Breakfast On The Road
I don’t know about you but when I’m camping, I’m extra hungry when I wake up in the morning. Before embarking on this super low-sugar diet, bananas and a cup of coffee were my staple upon wakening. Now, I must think more strategically about the first meal of the day.
Prior to leaving for our trip, I made up a batch of low-sugar hazelnut flour pumpkin muffins (you can use almond or hazelnut flour but I have to use hazelnut due to an almond sensitivity a blood test revealed, which means no almonds, almond milk, almond flour, etc). They’re hearty, filling, and hold me over until the rest of camp is awake and breakfast is cooked. Another good option would be quinoa flour pancakes or a low-sugar baked good of your choice. I tested a few recipes beforehand, including a few that got tossed in the garbage, so I knew I had something tasty to pack and enjoy while the rest of my family enjoyed fresh baked muffins from the camp hosts.
Tip #1: Experiment with new flours, sweeteners, and recipes. Find a few staple recipes you enjoy. My favorite alternative flours are quinoa, hazelnut, and coconut or a combination of them because of their protein and fiber content. The texture of quinoa flour is just like regular white or wheat flour, which is hard to come ! It does have an earthy nutty flavor that takes some getting used to.
My favorite sweetener is a combination of monk fruit and erythritol because it has zero calories, no weird metallic aftertaste, no effect on blood sugar (key to gut healing and keeping inflammation to a minimum), and no potential side effects that artificial sweeteners can have on metabolism and overall gut health. Side note: The package says it’s a 1:1 sugar substitute but I like to use ½ or 1/3 of whatever the recipe calls for. I prefer things on the bland side rather than sickeningly sweet.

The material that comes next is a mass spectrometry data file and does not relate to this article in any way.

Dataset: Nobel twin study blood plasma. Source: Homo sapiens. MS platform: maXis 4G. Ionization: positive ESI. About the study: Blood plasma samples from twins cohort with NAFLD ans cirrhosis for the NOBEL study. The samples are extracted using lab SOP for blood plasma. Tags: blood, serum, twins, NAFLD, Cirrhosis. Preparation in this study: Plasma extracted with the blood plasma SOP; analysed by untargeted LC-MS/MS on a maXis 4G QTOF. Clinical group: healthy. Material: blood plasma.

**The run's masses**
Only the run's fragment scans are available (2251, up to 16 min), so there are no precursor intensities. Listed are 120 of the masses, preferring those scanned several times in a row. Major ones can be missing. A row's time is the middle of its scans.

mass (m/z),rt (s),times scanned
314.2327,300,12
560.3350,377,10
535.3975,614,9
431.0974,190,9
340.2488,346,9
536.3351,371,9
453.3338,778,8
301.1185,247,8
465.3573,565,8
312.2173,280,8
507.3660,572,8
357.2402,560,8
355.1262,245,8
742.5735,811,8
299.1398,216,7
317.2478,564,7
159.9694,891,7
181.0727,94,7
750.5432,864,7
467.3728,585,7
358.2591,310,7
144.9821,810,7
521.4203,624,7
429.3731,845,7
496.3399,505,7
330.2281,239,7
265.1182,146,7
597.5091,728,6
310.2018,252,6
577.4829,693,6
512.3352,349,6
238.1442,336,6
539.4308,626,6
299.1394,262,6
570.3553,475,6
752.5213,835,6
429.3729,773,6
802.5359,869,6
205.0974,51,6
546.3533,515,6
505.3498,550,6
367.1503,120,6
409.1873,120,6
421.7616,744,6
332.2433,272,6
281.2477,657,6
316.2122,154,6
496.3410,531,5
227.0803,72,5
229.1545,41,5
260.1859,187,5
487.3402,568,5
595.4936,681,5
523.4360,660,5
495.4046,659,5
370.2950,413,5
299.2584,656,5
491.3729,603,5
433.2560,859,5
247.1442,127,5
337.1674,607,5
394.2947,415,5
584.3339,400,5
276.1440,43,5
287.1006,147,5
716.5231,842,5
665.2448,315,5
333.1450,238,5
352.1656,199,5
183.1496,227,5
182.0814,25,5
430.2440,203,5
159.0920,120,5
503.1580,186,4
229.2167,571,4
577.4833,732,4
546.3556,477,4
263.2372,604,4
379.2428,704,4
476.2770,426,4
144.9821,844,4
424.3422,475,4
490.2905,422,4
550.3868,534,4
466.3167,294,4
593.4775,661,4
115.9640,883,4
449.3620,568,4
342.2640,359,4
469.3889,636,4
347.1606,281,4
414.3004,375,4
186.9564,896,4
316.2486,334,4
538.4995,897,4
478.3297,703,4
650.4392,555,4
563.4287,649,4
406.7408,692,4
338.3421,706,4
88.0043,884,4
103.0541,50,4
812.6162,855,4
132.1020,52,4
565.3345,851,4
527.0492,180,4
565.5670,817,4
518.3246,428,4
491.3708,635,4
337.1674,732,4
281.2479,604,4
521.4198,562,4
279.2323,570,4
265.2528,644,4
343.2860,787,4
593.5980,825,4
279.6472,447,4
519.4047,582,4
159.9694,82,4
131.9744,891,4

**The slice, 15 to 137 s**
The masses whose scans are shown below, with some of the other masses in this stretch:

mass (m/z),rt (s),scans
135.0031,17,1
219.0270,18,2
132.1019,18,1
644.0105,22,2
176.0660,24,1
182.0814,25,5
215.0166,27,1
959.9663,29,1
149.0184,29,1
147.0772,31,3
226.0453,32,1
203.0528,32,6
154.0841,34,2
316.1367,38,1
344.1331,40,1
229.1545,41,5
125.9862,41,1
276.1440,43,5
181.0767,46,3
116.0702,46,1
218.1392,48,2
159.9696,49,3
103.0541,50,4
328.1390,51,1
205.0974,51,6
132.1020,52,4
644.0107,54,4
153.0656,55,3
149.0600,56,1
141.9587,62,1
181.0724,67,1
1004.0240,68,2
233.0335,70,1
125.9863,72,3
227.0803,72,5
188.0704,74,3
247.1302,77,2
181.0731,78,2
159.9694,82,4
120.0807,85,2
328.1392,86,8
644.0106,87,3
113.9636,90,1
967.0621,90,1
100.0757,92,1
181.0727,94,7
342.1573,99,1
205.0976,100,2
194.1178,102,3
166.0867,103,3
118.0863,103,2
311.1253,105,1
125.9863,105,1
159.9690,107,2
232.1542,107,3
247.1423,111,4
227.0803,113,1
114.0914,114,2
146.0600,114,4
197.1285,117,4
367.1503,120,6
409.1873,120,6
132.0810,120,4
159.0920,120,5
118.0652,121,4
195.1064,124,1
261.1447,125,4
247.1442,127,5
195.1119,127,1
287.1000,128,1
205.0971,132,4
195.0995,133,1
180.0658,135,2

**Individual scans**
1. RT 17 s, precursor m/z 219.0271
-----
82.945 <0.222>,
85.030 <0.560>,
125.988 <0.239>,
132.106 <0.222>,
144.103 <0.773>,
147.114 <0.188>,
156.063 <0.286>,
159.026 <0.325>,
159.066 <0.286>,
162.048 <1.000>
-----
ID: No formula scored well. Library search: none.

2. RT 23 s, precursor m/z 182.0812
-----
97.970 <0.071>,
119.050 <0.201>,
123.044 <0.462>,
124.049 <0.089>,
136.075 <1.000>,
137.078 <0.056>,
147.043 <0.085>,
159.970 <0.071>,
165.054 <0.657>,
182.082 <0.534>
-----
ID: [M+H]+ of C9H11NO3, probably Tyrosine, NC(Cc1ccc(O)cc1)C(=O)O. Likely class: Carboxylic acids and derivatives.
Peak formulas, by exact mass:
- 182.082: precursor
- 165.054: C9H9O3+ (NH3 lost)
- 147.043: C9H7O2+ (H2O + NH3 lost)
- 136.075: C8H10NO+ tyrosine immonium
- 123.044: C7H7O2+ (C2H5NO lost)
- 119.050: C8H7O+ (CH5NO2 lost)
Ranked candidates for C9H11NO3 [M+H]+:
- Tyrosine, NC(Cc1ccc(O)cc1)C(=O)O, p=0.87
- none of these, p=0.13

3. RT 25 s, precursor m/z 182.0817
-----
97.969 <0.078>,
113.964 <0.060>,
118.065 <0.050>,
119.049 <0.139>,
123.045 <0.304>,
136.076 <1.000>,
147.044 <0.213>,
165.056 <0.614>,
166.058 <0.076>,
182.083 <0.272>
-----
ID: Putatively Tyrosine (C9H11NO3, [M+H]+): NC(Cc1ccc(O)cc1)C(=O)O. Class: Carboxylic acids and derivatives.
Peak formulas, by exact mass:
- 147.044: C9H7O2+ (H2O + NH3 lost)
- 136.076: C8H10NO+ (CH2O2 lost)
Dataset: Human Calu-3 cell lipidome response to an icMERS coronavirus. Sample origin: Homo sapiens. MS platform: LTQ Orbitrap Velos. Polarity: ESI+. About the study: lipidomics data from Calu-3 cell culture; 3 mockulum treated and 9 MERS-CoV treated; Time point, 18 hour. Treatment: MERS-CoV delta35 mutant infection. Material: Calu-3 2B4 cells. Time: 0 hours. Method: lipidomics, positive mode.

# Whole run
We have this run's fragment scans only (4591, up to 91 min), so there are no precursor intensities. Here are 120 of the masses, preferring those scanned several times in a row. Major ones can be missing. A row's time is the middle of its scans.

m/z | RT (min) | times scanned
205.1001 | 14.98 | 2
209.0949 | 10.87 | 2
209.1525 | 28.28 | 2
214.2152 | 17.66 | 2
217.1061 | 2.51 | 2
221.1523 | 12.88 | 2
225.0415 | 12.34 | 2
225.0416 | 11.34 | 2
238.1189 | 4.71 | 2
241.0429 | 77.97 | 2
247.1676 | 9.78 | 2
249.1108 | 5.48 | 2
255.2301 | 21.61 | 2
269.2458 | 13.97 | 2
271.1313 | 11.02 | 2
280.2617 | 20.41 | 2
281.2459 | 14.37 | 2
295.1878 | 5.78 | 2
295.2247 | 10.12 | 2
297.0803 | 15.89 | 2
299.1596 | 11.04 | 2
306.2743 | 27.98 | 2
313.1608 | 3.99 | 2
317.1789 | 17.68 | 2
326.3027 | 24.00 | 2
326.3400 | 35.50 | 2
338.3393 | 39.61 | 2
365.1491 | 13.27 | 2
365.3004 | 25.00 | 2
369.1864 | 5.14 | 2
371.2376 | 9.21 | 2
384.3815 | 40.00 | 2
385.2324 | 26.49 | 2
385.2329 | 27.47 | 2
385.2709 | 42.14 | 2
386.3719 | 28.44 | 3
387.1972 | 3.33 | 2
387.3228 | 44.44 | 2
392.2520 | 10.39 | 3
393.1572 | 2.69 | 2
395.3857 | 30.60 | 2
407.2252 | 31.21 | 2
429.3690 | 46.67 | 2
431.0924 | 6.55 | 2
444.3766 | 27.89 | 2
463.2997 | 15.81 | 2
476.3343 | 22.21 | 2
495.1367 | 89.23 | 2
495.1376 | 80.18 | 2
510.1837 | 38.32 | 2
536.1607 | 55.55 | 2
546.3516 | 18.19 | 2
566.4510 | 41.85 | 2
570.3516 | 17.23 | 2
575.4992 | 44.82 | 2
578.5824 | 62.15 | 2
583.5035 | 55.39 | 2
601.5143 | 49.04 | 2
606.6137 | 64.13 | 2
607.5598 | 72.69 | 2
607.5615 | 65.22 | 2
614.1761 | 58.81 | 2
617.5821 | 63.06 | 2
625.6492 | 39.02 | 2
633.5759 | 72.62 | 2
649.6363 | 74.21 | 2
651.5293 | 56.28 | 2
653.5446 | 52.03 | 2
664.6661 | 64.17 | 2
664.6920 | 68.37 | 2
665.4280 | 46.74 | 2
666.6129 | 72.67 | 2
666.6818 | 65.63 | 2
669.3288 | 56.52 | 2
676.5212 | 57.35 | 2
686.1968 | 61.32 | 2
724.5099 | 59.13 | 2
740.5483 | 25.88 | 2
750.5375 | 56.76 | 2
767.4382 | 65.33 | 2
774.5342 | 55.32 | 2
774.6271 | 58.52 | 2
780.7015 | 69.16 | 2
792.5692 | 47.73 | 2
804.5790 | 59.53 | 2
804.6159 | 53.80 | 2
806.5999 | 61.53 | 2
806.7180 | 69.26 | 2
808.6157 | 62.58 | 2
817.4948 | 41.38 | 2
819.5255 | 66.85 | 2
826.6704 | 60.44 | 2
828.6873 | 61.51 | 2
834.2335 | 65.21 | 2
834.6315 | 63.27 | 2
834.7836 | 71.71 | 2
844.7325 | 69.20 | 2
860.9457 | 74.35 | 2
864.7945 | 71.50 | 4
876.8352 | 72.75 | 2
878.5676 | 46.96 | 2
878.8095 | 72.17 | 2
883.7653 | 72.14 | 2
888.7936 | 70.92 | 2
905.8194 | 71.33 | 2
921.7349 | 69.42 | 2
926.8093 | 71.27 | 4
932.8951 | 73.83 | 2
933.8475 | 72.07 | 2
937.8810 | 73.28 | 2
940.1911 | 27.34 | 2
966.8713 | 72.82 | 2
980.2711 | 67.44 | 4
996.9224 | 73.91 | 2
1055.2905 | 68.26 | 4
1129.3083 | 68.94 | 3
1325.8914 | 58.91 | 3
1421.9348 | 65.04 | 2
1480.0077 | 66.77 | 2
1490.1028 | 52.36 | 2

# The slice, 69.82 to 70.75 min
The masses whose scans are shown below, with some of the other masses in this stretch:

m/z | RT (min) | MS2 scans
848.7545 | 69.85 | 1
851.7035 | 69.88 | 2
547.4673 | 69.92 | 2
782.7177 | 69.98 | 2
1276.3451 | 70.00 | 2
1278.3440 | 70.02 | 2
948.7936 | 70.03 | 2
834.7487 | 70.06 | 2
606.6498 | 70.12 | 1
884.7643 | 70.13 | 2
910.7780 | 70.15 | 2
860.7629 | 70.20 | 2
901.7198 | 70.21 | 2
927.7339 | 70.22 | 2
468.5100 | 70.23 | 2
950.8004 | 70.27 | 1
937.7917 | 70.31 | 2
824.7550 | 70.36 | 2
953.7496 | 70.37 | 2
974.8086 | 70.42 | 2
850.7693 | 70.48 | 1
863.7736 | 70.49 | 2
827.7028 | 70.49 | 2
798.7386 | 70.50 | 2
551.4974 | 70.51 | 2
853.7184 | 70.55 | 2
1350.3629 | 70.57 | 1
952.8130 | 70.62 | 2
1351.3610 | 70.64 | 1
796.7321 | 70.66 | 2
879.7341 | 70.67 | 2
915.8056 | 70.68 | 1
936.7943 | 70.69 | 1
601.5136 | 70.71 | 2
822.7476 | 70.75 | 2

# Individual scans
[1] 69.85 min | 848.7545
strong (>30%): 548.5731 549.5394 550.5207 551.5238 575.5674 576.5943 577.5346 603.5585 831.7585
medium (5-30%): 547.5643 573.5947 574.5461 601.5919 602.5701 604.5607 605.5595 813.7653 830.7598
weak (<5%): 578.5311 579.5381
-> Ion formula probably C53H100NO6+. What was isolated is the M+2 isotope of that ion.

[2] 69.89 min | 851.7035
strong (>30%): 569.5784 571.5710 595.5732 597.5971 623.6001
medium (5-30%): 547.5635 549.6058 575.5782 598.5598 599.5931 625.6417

Tip #2: Pack a few simple options such as low-sugar fruit (in a plastic food container), nuts, grain free and hard-boiled eggs. My other go-to on the road breakfast is a simple yogurt parfait with plain Greek yogurt (I prefer 2% milkfat versions because it’s creamier and not quite so tart as non-fat), blueberries or raspberries, and my homemade yogurt mix-in (recipe below) or Julian Bakery Grain-free Granola.
Tip #3: Dinner leftovers make a great breakfast too. Plan to cook extra meat and vegetables at dinner and top with an egg in the morning. The most satisfying breakfast I had on the road was leftover grilled moose steak over sautéed veggies topped with a duck egg. I can’t tolerate chicken eggs currently but there’s no added nutritional benefit to eating duck eggs over chicken eggs.
Erin’s No-Sugar Yogurt Mix-in
Prep time: 1 minute
Cook time: n/a
Total time: 1 minute
Serving size: 1/4 cup
Nutrition per serving:
Calories 155Fat 14 gCarbs 5 gFiber 3 gProtein 4 g
- ½ cup mixed raw sprouted sunflower and pumpkin seeds
- ½ cup chopped pecans
- ¼ cup unsweetened shredded coconut
- 2 tsp cinnamon
- 2 tbs chia seeds
Next week, I’ll be covering lunch and snack options to keep you fueled on the road, trail, and beyond!